Most of those who commented from this angle were missing the point of this status, especially the one regarding it being sexist. If I was still the VP of the union and had posted that status, they would have a hard time making the label of “Sexist” stick! The status wasn’t about the SU only wanting women to be presidents, it was about equality and encouraging more women to put themselves forward for positions of leadership.

A woman wont necessarily win, its a democracy at the end of the day and people will vote for the best candidate, be that male or female! But for there to be equal chances for the under represented group, we, as employees of students’ unions need to encourage those to stand. If year on year people only see white able middle class men standing for the position it become entrenched that its a white able middle class male post and other groups wont put themselves forward.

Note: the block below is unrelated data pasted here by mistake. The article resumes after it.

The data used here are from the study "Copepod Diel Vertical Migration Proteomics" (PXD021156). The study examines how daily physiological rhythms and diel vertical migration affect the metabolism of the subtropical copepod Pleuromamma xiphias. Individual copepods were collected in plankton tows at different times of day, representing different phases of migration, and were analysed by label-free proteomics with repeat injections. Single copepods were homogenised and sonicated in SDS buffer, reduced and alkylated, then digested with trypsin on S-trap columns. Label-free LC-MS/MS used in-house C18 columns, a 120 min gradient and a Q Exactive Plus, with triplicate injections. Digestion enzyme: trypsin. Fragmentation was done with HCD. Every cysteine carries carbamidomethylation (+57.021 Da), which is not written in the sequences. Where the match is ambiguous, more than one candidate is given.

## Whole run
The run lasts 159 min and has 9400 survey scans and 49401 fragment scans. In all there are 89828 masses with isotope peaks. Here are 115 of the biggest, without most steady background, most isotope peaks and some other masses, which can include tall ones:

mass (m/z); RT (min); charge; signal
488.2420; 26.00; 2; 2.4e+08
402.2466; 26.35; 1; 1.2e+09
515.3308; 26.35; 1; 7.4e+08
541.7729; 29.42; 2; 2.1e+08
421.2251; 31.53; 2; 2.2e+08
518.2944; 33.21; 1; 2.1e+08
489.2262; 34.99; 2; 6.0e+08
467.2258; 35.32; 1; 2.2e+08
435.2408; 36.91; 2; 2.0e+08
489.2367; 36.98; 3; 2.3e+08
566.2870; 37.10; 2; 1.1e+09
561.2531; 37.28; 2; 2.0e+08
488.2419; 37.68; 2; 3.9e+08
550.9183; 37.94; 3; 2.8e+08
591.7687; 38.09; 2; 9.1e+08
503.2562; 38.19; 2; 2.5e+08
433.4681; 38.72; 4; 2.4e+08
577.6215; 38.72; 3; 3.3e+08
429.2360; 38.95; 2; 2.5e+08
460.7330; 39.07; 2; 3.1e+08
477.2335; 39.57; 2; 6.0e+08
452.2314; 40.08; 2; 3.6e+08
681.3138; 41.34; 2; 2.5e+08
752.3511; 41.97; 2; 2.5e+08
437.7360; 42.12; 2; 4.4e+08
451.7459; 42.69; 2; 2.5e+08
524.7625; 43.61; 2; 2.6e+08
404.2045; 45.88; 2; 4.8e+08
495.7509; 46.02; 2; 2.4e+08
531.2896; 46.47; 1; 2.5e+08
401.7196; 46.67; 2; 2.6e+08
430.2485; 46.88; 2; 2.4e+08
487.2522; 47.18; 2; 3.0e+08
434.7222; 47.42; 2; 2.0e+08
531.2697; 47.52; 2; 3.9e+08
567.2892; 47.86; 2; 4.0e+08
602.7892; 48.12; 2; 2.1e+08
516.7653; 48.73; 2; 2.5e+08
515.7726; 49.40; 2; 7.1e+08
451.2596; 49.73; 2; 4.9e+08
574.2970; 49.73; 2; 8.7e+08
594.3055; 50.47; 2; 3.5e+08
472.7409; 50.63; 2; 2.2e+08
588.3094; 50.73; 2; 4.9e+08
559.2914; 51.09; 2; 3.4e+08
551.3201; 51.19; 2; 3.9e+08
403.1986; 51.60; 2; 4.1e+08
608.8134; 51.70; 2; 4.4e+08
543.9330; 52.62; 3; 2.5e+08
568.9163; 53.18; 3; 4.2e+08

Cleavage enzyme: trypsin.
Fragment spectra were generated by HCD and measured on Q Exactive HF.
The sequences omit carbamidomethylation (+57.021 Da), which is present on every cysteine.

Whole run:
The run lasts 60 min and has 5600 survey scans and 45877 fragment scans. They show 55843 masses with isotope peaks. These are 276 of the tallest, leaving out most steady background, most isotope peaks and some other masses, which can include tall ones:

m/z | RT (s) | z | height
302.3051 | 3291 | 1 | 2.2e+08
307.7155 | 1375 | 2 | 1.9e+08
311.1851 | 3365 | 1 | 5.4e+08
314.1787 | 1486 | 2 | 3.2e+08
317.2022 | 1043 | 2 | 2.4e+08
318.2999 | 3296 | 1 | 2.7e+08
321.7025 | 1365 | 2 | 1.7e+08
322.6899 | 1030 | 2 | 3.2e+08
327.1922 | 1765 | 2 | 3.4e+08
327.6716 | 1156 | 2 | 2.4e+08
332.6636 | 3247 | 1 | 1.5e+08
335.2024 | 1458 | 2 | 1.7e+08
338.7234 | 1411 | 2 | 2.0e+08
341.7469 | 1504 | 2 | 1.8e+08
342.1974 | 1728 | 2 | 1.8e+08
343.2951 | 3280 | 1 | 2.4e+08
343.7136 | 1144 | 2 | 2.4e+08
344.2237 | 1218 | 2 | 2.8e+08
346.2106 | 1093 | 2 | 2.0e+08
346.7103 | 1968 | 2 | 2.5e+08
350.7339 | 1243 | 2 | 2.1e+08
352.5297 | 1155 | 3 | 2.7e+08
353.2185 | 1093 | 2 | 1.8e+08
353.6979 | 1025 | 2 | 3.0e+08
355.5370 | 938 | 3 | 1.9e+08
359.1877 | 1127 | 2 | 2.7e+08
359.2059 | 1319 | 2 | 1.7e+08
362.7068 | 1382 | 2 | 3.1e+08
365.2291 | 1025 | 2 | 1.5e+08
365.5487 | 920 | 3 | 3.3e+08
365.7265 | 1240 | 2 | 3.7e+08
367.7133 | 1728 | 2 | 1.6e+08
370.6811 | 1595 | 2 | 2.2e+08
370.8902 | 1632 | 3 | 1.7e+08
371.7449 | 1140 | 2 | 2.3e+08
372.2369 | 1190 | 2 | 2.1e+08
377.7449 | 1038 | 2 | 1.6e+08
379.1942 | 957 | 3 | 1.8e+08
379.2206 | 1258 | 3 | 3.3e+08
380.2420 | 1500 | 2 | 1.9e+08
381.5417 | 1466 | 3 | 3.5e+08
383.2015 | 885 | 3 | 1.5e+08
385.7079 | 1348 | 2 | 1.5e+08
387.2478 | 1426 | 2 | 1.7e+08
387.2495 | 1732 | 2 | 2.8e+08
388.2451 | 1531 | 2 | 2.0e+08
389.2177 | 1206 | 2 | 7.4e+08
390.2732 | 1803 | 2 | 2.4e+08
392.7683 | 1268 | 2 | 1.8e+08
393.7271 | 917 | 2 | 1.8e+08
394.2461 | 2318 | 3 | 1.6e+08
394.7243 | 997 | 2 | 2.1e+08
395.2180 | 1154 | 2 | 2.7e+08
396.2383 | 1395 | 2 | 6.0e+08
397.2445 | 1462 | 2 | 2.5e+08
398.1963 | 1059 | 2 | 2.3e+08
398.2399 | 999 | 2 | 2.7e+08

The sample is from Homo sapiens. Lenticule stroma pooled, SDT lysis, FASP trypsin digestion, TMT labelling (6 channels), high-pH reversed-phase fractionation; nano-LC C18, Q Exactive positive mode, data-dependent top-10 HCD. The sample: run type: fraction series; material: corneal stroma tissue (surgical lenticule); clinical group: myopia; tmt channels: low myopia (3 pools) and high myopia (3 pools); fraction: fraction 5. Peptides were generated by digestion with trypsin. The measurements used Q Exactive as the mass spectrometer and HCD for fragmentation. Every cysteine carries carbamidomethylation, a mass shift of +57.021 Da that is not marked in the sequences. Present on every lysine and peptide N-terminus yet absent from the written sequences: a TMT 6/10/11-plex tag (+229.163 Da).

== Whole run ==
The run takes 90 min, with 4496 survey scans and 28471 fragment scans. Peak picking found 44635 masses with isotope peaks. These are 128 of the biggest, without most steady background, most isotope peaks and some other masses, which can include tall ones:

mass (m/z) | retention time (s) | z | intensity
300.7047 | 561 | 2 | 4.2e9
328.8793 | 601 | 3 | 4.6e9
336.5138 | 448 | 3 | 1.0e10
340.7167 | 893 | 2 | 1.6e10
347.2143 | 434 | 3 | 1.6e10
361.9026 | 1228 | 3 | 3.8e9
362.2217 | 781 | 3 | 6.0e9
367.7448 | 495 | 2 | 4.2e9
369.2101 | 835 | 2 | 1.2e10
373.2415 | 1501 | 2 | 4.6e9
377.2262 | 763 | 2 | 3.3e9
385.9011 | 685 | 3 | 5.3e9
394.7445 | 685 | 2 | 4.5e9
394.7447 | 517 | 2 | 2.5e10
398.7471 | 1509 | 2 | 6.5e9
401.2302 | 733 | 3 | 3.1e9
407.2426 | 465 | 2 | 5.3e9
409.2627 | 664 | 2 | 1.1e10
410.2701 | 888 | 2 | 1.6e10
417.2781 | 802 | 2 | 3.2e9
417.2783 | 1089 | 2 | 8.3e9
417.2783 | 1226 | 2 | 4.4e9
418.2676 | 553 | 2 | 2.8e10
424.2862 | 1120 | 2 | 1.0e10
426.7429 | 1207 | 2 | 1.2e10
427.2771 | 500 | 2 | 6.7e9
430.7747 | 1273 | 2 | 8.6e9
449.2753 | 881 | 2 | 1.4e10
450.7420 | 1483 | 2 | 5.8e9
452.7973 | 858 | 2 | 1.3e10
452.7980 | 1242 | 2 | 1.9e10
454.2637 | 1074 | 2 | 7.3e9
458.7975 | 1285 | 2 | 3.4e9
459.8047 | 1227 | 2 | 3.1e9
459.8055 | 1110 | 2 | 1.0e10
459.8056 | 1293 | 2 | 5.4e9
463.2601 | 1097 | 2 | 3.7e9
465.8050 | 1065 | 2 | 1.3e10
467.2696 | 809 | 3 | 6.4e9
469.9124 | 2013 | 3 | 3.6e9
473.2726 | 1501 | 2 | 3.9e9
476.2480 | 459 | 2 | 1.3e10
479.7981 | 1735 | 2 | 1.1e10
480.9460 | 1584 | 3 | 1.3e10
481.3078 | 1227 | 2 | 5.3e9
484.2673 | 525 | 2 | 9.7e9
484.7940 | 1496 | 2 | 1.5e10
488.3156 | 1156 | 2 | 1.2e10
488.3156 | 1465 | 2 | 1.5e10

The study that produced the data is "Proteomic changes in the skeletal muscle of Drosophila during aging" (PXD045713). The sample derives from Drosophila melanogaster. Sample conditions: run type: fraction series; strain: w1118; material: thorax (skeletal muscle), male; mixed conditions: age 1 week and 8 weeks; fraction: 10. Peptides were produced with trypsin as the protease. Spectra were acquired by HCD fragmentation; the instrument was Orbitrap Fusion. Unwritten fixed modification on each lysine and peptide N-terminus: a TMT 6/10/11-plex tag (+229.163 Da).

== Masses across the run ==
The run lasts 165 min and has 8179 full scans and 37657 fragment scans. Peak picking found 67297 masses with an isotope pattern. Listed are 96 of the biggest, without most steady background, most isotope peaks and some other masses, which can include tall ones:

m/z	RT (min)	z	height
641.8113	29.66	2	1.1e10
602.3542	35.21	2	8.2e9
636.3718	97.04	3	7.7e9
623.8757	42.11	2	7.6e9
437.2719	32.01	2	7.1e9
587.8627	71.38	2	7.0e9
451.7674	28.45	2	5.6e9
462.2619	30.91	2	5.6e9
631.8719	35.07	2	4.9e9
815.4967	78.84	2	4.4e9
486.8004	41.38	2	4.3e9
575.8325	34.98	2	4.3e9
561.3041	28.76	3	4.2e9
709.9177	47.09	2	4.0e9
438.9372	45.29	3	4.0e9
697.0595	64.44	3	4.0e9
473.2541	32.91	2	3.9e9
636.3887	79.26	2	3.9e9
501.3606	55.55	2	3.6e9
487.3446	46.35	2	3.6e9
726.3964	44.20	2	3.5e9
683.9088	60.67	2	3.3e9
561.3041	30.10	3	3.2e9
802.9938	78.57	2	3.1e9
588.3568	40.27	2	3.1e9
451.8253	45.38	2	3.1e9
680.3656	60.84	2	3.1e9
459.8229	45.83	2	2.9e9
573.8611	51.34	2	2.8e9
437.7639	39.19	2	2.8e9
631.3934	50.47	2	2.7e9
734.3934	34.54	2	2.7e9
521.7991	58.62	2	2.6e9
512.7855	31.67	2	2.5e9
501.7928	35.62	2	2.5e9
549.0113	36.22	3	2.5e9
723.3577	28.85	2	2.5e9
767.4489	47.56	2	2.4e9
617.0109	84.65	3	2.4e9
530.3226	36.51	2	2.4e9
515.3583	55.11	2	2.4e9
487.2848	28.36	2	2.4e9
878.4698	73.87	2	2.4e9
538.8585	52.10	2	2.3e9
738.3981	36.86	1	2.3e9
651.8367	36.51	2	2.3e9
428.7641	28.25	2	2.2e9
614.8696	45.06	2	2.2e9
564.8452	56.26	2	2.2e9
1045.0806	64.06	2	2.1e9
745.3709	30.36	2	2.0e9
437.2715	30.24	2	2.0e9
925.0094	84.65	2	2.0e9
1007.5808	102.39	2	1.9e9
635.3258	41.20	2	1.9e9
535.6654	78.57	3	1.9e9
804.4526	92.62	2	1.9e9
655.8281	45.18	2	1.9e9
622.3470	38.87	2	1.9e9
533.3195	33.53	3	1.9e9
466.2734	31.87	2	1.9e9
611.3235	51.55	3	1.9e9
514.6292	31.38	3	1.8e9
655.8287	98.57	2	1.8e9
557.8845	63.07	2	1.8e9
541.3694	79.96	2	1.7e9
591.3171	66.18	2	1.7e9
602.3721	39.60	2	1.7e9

The second people stop looking at comments like this from an “Anti Male” perspective, it should become clear they are not an attempt to fix an election so only women win president. Instead they are trying to get more women use to seeing females standing for and getting into the post.

I could go into more detail about other under represented groups, such as LGBTUA+ and Disabled groups and what could be done to help support those and the mine field that comes with encouraging them to stand for election but that would be another blog all together.

After being accused of “patronising women” during this comment thread because I was a male speaking out for female representation issues, a good link to a blog was posted by a member of the University staff. Up until this point I had always shied away from using the word “privilege” when getting into these debates, as I fall into the category of being privileged myself, but this blog post explained the angle my comments and the original status update were coming from perfectly:

Straight White Male: The Lowest Difficulty Setting There Is